OBJECTIVE: 1) To determine whether African-American physicians, compared to caucasian physicians, were at increased risk to develop hypertension; and 2) to determine whether physicians' knowledge of cardiovascular risk factors influenced their pattern of exercise. DESIGN: A mailed survey of members of the American Medical Association (AMA) and the National Medical Association (NMA) was completed to assess health status and plans for retirement. RESULTS: High-normal blood pressure was defined as systolic blood pressure of 85-89 mmHg. Mild (stage-1) hypertension was defined as systolic blood pressure of 140-159 mmHg and diastolic blood pressure of 90-99 mmHg. Gender (male), age, and body mass index (BMI) were significantly correlated with elevated levels of selected blood pressure measures. Using regression analysis to control for gender, age, and BMI, ethnicity was identified as a fourth factor accounting for elevated blood pressure. NMA physicians had 3.25 times the risk of having systolic blood pressure in the mild (stage-1) hypertension range, 5.78 times the risk for blood pressure in the high-normal diastolic hypertension range, and 5.19 times the risk for blood pressure in the mild (stage-1) diastolic hypertension range. Medical specialty and type of psychological support were not significant predictors of elevated blood pressure. CONCLUSION: These data suggest that African-American physicians may be at an increased risk to develop abnormal blood pressure, compared to caucasian physicians, potentially affecting the number of physicians available to minority communities.
PMCID: PMC2594674  PMID: 14651369
6.  Black, middle-class women in San Antonio, Texas. 
Fifty-six African-American women between the ages of 20 and 84 who had completed a minimum of 4 years of college and were employed in professional positions (eg, teacher, technician, lawyer, and physician) were identified in San Antonio, Texas. Specific information concerning marital status, income, home ownership, family of origin, presence of professional siblings, husbands' characteristics, medical and psychiatric health, and significant influences in their lives were obtained by a semistructured interview. This article summarizes the results of these interviews and presents the techniques used to identify this sample of African-American, middle-class women.
PMCID: PMC2637738  PMID: 1608061
8.  A contrast: geriatric depression versus depression in younger age groups. 
A major depressive illness can occur at any stage of the life cycle. This article discusses the various presentations of depressive illness in older persons and contrasts these disorders with other age groups. A mnemonic based on the word "depression" provides a summary of several causes of depressive illness. The discussion concludes with a few comments on the diagnosis and screening for depression.
PMCID: PMC2627062  PMID: 1920507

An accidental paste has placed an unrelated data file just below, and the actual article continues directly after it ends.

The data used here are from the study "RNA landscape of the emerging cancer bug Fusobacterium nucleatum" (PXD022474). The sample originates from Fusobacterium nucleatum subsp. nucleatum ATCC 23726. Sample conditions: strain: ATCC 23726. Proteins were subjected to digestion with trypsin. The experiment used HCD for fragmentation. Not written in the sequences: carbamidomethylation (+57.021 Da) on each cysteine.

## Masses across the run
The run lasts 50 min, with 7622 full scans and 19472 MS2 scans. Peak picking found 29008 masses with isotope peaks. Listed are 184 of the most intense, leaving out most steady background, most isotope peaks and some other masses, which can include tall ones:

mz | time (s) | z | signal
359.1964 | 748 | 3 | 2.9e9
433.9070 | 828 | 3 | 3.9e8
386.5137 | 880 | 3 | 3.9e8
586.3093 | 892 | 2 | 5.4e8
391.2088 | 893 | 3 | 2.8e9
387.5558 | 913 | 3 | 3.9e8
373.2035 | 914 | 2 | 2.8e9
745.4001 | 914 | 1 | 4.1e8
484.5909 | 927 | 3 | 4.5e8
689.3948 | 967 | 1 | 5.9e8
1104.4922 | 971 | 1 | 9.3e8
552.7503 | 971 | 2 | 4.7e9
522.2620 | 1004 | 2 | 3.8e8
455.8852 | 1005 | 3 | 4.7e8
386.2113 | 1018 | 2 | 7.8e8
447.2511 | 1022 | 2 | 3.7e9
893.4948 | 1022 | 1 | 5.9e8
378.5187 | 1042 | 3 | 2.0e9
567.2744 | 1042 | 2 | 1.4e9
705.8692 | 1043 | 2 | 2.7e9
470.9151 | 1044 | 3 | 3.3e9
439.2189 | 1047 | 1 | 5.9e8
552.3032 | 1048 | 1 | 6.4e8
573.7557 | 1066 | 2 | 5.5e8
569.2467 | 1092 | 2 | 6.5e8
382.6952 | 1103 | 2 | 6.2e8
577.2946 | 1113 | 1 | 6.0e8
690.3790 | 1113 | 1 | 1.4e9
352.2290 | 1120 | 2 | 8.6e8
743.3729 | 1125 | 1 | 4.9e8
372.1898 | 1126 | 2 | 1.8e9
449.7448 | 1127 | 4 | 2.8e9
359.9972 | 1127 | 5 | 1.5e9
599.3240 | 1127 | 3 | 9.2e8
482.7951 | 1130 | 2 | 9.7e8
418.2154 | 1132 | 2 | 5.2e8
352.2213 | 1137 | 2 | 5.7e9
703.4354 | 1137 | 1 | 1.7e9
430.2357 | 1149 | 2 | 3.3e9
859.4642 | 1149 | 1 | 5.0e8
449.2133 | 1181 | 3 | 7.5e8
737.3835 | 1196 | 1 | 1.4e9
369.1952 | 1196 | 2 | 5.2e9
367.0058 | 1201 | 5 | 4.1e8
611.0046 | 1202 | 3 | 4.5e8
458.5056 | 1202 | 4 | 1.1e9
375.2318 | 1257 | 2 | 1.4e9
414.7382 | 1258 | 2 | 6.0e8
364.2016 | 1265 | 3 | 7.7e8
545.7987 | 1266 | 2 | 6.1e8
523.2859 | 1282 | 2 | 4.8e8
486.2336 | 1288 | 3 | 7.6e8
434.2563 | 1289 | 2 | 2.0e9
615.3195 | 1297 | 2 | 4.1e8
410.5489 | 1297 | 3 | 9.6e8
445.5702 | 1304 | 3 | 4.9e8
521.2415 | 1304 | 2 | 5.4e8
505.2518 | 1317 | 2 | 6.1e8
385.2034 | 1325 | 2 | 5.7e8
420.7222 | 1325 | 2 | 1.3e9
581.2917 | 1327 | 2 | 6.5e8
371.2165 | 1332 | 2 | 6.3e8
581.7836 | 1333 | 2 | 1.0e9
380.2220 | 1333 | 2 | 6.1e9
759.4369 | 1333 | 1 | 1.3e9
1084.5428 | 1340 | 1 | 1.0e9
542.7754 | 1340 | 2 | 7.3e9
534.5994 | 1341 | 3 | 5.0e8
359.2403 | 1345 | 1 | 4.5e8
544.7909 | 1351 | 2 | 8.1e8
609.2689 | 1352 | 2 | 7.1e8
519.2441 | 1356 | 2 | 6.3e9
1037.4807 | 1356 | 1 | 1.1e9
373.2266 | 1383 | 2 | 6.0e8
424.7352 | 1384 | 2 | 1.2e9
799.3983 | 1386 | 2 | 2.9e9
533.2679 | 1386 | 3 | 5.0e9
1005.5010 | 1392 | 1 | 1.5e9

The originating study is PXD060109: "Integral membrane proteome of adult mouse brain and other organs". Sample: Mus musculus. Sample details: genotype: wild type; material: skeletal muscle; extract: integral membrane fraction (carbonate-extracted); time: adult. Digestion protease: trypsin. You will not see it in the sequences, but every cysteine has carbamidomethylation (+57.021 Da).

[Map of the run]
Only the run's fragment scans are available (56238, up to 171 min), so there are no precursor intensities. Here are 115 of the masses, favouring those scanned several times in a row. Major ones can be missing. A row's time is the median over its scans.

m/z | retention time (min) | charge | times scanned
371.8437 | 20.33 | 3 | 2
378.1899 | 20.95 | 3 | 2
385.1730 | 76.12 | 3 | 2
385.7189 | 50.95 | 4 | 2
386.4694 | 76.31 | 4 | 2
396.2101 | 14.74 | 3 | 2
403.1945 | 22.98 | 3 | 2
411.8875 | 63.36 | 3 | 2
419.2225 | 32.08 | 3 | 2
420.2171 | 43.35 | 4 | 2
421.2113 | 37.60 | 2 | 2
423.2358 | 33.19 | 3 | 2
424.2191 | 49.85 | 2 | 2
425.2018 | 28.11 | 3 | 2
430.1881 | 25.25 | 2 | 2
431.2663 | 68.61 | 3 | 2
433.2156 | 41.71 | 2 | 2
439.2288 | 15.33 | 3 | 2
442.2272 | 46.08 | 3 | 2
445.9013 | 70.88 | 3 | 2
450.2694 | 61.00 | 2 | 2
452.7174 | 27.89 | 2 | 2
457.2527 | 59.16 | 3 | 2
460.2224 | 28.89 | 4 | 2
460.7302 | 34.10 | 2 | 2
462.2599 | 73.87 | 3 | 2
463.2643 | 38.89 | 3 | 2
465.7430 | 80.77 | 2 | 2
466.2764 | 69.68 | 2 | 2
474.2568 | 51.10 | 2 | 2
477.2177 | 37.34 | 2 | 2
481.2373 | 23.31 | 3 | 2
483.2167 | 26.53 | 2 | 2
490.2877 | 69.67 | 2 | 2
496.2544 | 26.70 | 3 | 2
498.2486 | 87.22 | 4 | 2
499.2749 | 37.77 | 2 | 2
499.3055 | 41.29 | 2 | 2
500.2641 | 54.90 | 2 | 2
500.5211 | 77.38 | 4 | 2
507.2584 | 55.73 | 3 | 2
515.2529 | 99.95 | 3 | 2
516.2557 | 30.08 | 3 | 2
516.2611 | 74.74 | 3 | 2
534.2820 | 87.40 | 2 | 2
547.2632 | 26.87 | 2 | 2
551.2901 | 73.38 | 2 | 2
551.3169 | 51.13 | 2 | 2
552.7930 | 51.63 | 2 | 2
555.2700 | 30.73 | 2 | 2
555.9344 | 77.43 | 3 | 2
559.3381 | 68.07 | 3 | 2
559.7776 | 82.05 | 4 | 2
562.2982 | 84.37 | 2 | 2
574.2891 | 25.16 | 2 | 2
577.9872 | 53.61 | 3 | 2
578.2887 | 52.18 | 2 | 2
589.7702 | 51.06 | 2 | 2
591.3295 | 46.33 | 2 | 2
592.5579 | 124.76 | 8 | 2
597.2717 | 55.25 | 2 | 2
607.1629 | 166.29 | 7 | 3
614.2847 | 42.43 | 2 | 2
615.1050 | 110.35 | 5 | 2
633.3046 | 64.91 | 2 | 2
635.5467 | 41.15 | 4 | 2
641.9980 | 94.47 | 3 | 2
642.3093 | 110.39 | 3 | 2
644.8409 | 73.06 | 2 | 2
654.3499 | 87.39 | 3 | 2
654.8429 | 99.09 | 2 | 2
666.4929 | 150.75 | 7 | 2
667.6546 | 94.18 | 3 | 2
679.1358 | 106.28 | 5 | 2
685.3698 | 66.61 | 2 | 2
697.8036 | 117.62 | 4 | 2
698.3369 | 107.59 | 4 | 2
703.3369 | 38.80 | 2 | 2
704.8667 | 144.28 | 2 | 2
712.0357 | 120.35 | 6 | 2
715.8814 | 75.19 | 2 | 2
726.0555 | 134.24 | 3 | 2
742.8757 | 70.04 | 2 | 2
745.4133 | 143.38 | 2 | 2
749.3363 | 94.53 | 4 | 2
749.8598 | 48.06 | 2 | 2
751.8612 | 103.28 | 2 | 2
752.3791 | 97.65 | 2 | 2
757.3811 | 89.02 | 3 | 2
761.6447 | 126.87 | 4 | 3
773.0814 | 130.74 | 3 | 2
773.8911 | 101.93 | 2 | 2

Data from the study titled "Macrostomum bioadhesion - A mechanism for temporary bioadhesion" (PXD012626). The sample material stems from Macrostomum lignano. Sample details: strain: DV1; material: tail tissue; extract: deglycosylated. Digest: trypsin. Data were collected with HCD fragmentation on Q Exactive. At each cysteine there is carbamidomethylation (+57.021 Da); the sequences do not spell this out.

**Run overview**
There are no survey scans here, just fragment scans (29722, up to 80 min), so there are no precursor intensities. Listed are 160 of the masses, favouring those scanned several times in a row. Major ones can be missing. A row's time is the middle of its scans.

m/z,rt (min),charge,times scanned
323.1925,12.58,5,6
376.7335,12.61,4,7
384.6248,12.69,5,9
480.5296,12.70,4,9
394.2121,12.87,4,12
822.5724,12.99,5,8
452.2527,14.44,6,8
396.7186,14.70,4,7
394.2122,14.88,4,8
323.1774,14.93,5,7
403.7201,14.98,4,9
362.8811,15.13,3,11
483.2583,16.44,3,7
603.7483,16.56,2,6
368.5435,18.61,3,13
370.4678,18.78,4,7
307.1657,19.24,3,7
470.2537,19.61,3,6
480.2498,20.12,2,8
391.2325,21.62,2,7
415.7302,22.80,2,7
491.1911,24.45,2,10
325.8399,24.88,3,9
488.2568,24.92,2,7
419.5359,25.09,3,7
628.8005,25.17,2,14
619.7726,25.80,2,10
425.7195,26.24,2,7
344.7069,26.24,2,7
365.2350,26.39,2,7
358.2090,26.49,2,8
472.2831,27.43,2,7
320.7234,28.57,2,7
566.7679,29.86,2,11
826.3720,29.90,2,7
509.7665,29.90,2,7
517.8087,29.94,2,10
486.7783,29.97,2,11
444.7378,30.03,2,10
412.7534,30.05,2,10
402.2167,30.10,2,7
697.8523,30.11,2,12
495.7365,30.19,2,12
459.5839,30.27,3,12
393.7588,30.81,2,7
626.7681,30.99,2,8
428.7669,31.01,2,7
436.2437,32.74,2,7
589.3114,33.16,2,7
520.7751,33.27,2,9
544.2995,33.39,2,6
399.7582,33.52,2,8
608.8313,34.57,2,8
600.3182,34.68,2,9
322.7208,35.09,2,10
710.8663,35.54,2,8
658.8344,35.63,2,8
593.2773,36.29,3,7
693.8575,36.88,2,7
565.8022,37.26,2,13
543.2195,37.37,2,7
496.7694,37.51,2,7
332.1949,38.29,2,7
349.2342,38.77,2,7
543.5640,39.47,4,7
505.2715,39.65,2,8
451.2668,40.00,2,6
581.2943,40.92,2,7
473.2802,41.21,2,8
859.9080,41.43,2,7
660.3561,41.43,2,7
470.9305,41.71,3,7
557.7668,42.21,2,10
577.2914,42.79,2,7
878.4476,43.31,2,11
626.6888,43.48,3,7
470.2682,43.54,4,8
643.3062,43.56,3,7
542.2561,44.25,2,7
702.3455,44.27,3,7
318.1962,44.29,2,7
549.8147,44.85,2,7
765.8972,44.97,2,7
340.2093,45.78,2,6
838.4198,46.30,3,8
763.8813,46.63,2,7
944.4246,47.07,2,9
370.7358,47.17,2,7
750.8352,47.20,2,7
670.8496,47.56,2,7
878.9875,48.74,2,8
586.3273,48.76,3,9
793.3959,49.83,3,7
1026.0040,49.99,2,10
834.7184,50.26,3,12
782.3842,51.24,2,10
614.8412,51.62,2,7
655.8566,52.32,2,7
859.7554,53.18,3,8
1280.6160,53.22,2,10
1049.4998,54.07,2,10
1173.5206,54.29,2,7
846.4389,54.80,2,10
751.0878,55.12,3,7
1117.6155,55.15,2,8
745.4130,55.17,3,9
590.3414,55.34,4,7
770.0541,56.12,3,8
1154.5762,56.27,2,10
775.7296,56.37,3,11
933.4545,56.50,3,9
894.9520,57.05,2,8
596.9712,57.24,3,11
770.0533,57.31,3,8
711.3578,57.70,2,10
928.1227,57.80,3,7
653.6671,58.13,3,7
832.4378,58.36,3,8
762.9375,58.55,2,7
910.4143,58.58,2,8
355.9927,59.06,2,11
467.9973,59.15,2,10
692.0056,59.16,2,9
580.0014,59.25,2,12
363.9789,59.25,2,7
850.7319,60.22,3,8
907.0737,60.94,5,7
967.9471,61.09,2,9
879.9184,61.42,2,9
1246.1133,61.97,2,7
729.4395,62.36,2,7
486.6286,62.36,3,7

9.  Consultation-Liaison Activities With Geriatric Patients 
With the aging of our population, the number of persons aged 65 years and over referred to psychiatric consultation-liaison services is increasing. The author discusses a specific approach to such consultations and the specific concerns that they raise.
PMCID: PMC2625660  PMID: 3323539
10.  Competent for What? 
As the United States population ages, psychiatrists will have increasing requests for consultations to address legal issues involving older persons. Following an overview of competency as a distinct legal issue, specific legal issues are addressed that include hospitalization, consent or refusal of treatment, living will legislation, and guardianship and conservatorship. Relevant cases are cited.
PMCID: PMC2625549  PMID: 3625793
11.  Utilization of Mental Health Services by the Aging 
A descriptive study of persons 55 years of age and older who were newly admitted (60 cases) or in ongoing treatment (30 cases) in a mental health center was done as an outgrowth of a utilization review study. The total population of 461 was studied from July 1, 1977, to June 30, 1978. A chart review of 90 cases was performed. The newly admitted subsample was married, was diagnosed as depressed, and had a broad range of dispositions into various treatment modalities. The chronic subsample was single, diagnosed as schizophrenic, and in treatment in a single community-support unit. These differences were statistically significant at the P<.01, P<.001, and P<.001 levels, respectively. Although the newly admitted subsample had no previous contact with psychiatric services, 44 of the 60 patients (73 percent) were on psychoactive medication prescribed by nonpsychiatric physicians. Implications for the training of general medical practitioners and mental health center staff, and the need for ongoing assessment of patients in community support units are discussed, as well as the significant risk to patients from potentially harmful drug interactions.
PMCID: PMC2561764  PMID: 6737502
12.  Emergency Service Nursing Staff: A Survey of Knowledge, Attitudes, and Concerns